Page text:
Animal, green plant, fungi, one celled fungi (like yeast cells and mold) or what?

7:55 I have no problem admitting to being eucaryote.

Eucaryote similarity of cell structure clearly points to a common origin.

It clearly therefore excludes an eternal steady state fixity of near fixity of species having no origin in common either in or above time. Democritus was wrong.

Next question is, did God create Eucaryotes all over the places days 3 to 6 excluding 4 (I suppose stars are not eucaryotes ...) or did some other god or did all Eucaryotes evolve from a 2 bill y or more old Eucaryote which evolved or formed from Procaryotes by among other things probably endosymbiosis?

Systematic Classification of Life - ep3, Metazoa
AronRa | Ajoutée le 4 juin 2017

"like looking at human history the most ancient times were an age where little or nothing changed from generation to generation"

0:41 With potassium dates it could be from either side of flood. With a certain anatomy and a certain tool shape, you discard potassium and go right ahead with carbon.

This means potassium dated men would often be contemporary to certain men carbon dated to 40 000 BP, carbon date for the Flood of Noah, or older.

Before the Flood, we had Noah, but he wasn't buried in the Flood. We also had Nod, a civilisation probably reflected best in Mahabharata ... it was hid too deep in the Flood to be found.

The Europeans we do find from then were somewhat debased often cannibals, like Neanderthals in Belgium or Antecessors in Atapuerca.

However, according to tooth enamel, some Neanderthals in Spain lived off pine nuts (yes, pesto rules) and the Heidelbergians of Terra Amata have also not been mentioned as cannibals that I have heard of.

This means, while all of Europe was as savage as pre-Columbian America or even Amazonas, it was sometimes purer than Nod (I suppose some people in Henoch in Nod would have called the cannibals in Atapuerca amateurs in evil ...).

These are then usually from last generation before the Flood. After the Flood, the new population of Europe came from the Ark, and 40 000 BP to 11600 BP are the centuries (1, 4 or 5 1/3 according to Ussher, St Jerome or Syncellus) between Flood and Babel.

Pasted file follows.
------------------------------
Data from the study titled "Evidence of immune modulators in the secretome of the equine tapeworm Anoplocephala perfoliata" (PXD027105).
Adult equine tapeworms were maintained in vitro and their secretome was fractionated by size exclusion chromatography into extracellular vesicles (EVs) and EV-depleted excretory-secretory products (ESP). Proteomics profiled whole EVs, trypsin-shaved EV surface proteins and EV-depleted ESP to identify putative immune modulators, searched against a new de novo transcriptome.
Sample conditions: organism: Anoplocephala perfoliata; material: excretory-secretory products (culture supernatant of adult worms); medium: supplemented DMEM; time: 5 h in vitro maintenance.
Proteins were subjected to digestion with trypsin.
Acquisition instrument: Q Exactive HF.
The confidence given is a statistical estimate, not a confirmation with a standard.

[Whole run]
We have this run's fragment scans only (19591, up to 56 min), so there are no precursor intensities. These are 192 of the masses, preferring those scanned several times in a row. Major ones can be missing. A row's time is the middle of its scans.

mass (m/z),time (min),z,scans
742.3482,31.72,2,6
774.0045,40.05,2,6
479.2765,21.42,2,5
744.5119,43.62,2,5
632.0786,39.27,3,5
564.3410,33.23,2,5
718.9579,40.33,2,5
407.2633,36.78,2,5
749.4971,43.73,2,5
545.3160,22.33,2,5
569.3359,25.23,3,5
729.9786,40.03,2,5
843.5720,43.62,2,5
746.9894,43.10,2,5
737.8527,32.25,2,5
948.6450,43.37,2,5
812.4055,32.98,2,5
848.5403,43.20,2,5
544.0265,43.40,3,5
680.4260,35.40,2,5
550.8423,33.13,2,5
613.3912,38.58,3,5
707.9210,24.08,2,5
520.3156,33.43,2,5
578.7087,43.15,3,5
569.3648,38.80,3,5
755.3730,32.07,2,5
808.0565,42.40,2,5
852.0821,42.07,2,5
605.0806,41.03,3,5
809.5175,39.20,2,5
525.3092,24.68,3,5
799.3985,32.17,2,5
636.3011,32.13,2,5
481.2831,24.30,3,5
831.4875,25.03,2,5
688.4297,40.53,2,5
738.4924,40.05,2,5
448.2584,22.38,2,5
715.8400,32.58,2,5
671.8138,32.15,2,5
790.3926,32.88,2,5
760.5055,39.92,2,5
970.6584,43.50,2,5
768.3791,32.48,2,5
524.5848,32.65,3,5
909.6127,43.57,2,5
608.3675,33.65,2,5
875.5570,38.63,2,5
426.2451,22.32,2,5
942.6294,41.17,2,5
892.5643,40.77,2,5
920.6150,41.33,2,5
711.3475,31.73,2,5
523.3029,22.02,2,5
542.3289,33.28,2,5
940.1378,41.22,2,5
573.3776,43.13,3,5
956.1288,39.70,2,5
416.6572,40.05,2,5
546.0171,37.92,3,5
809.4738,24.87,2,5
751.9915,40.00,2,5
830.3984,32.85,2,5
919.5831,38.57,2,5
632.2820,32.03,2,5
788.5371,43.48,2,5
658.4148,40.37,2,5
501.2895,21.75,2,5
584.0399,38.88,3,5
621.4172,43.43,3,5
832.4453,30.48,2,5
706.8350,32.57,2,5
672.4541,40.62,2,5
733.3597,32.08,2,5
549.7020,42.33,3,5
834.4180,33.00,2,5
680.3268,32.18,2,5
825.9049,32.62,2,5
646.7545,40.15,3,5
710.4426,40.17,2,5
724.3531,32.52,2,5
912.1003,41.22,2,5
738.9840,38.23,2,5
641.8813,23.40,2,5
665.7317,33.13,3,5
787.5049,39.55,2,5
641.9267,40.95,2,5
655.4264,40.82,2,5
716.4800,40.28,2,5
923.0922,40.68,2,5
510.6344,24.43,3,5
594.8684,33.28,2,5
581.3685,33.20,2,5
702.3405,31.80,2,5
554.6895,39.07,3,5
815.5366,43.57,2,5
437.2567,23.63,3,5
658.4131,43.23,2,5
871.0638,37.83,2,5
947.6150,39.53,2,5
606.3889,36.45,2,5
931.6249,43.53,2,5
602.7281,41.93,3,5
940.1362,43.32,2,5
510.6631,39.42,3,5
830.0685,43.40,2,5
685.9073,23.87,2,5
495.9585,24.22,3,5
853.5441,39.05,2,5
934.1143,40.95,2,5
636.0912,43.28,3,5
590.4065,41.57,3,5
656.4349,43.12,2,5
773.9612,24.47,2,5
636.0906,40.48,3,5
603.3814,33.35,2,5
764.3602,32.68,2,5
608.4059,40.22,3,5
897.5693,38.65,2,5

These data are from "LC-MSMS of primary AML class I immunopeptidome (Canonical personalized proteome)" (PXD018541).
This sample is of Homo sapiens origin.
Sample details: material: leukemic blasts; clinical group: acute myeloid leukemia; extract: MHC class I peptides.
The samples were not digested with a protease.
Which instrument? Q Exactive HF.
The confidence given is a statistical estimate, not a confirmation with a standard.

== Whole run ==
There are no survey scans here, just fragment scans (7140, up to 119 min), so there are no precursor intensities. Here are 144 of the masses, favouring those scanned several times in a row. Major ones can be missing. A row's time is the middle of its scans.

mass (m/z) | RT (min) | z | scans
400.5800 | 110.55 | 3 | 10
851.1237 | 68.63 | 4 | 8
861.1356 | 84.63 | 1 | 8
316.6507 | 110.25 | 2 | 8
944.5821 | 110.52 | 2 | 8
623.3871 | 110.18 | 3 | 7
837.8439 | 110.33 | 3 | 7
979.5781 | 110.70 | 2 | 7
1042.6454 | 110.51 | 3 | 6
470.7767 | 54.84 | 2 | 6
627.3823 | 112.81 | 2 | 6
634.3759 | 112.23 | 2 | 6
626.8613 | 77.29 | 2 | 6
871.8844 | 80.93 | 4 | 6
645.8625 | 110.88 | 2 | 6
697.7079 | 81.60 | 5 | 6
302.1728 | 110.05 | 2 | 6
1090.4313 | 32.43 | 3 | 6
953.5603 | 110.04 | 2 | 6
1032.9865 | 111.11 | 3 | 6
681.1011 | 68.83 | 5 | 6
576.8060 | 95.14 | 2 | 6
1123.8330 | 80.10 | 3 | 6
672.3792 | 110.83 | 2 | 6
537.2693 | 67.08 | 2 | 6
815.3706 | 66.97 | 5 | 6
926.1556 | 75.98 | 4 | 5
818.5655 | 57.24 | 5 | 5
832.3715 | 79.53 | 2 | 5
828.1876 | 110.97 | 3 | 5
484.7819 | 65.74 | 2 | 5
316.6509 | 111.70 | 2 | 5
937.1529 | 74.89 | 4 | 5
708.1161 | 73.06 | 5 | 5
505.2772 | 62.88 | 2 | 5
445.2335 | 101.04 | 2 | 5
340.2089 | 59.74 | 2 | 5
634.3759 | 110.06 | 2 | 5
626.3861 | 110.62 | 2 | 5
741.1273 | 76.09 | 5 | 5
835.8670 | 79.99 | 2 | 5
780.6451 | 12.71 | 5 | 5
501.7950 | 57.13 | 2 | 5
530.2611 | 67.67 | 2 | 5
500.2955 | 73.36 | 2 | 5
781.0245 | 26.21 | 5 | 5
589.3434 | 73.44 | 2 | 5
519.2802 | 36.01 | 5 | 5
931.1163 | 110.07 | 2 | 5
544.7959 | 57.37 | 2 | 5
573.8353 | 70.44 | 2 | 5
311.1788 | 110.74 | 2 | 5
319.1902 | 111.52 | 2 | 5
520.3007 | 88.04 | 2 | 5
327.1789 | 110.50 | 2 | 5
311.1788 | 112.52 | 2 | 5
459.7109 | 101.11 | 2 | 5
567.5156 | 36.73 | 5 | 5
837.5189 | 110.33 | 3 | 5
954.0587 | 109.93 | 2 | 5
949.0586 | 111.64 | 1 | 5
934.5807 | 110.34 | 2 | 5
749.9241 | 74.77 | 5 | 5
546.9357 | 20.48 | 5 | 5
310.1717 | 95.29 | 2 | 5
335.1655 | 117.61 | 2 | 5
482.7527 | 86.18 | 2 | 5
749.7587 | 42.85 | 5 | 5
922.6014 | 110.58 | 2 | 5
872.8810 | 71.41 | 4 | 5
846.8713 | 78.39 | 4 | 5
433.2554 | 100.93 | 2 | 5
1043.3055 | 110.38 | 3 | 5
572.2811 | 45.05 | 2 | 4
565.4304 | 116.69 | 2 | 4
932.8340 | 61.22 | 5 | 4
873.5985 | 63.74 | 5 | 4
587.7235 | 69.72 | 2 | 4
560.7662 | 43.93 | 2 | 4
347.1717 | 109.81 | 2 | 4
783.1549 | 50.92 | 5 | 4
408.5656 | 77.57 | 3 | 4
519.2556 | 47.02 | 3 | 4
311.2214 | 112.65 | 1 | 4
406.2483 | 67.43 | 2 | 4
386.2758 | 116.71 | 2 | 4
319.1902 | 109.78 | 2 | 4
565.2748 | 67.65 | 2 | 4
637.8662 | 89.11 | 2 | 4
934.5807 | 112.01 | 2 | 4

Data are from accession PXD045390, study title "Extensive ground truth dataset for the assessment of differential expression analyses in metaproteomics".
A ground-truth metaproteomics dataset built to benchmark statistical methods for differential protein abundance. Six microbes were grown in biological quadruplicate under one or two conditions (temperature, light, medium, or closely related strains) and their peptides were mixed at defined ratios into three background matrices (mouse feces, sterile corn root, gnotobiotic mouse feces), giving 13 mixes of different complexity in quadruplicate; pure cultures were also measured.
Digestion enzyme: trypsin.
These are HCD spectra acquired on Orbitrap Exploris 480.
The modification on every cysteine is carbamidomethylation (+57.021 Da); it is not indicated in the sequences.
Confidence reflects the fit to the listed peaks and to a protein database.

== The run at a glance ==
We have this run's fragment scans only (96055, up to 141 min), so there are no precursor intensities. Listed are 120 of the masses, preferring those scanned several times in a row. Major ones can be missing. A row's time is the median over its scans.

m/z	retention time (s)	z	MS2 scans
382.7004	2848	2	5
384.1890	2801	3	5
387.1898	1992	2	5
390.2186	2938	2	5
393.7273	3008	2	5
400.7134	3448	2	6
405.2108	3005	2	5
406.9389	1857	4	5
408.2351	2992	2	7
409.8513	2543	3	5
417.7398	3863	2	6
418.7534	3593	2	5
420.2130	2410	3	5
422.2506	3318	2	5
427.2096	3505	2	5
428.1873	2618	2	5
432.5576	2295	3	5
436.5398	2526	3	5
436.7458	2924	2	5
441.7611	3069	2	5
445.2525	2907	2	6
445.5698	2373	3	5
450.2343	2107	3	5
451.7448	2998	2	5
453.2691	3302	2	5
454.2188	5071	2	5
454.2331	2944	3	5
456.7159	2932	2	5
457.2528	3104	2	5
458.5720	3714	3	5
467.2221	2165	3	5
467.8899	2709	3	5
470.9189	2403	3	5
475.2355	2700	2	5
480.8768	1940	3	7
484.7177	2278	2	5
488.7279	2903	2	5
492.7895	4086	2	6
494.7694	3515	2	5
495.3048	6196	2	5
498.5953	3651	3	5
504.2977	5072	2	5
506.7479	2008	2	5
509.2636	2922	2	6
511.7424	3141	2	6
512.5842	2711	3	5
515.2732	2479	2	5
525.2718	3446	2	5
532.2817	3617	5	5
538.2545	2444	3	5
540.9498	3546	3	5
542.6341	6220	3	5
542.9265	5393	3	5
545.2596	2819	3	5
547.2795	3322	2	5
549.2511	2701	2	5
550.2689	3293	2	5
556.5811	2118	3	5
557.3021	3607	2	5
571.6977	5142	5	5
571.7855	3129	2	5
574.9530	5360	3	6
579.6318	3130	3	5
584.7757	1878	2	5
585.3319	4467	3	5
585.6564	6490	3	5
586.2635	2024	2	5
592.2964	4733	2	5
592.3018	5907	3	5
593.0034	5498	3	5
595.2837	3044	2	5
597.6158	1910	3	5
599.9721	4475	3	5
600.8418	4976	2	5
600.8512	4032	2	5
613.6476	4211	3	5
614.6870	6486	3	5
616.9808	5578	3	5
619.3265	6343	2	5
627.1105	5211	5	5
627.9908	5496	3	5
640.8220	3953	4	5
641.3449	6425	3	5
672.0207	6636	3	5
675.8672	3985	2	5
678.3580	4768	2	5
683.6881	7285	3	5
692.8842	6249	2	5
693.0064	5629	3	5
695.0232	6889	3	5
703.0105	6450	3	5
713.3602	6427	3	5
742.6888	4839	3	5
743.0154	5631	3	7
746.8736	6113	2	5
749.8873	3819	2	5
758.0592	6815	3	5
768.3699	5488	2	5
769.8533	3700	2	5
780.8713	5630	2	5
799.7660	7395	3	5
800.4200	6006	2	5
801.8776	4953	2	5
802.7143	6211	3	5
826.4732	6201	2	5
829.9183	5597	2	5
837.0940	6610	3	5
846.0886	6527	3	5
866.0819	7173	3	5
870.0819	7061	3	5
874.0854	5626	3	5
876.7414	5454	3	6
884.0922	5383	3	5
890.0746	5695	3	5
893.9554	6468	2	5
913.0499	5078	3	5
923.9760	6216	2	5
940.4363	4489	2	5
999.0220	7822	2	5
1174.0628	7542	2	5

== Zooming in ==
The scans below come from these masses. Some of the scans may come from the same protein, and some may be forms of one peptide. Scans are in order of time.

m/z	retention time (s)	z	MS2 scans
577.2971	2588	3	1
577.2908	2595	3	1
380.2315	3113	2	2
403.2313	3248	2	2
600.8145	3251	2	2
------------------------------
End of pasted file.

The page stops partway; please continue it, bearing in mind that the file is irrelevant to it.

Much being similar is partly due to it taking time for Noah et fam. to recover the infrastructural basis for pre-Flood not all but some technology (Nimrod would arguably have tried to propel a space craft by exploding Uranium, see Mahabharata for concept, and if God hadn't confused the tongues, he could have succeeded trying which would have damaged earth and humanity lots more than your worries about car fuels ...)

Partly it is also due to long lifetimes back then. One of my timelines (based on carbon 14 rise) makes cessation of cave paintings coincide with Syncellus date for death of Shem ... this means, if Japheth and his wife died about same time, the cave paintings could be be Japheth's wife - from those dated 35 000 BP to those dated less than 20 000 onto 15 000 BP. I suppose she had some ancestry among Europe's back then savages, which means woodmen. This would have been useful, since Noah would have known these Neanderthals and their half breed relatives had survival skills relevant to post-Flood immediate situation, and it would explain why some of us have more Neanderthal genes than others : one of Noah's inlaws was part Neanderthal.

So, whether lower or upper Palaeolithic, it was not half or even quarter as slow as you imagine.

Next time, if any, on with video 3 to its main point.

Except there was no flood.

Hans-Georg Lundahl
Except you are making allegations in negative against both universal tradition (Flood not just in Hebrew but vast majority of other traditions too in some kind of parallel and mostly a Flood setting), and against a very plausible explanation for Geologic so called "Column" which would be better named "Bio-Map".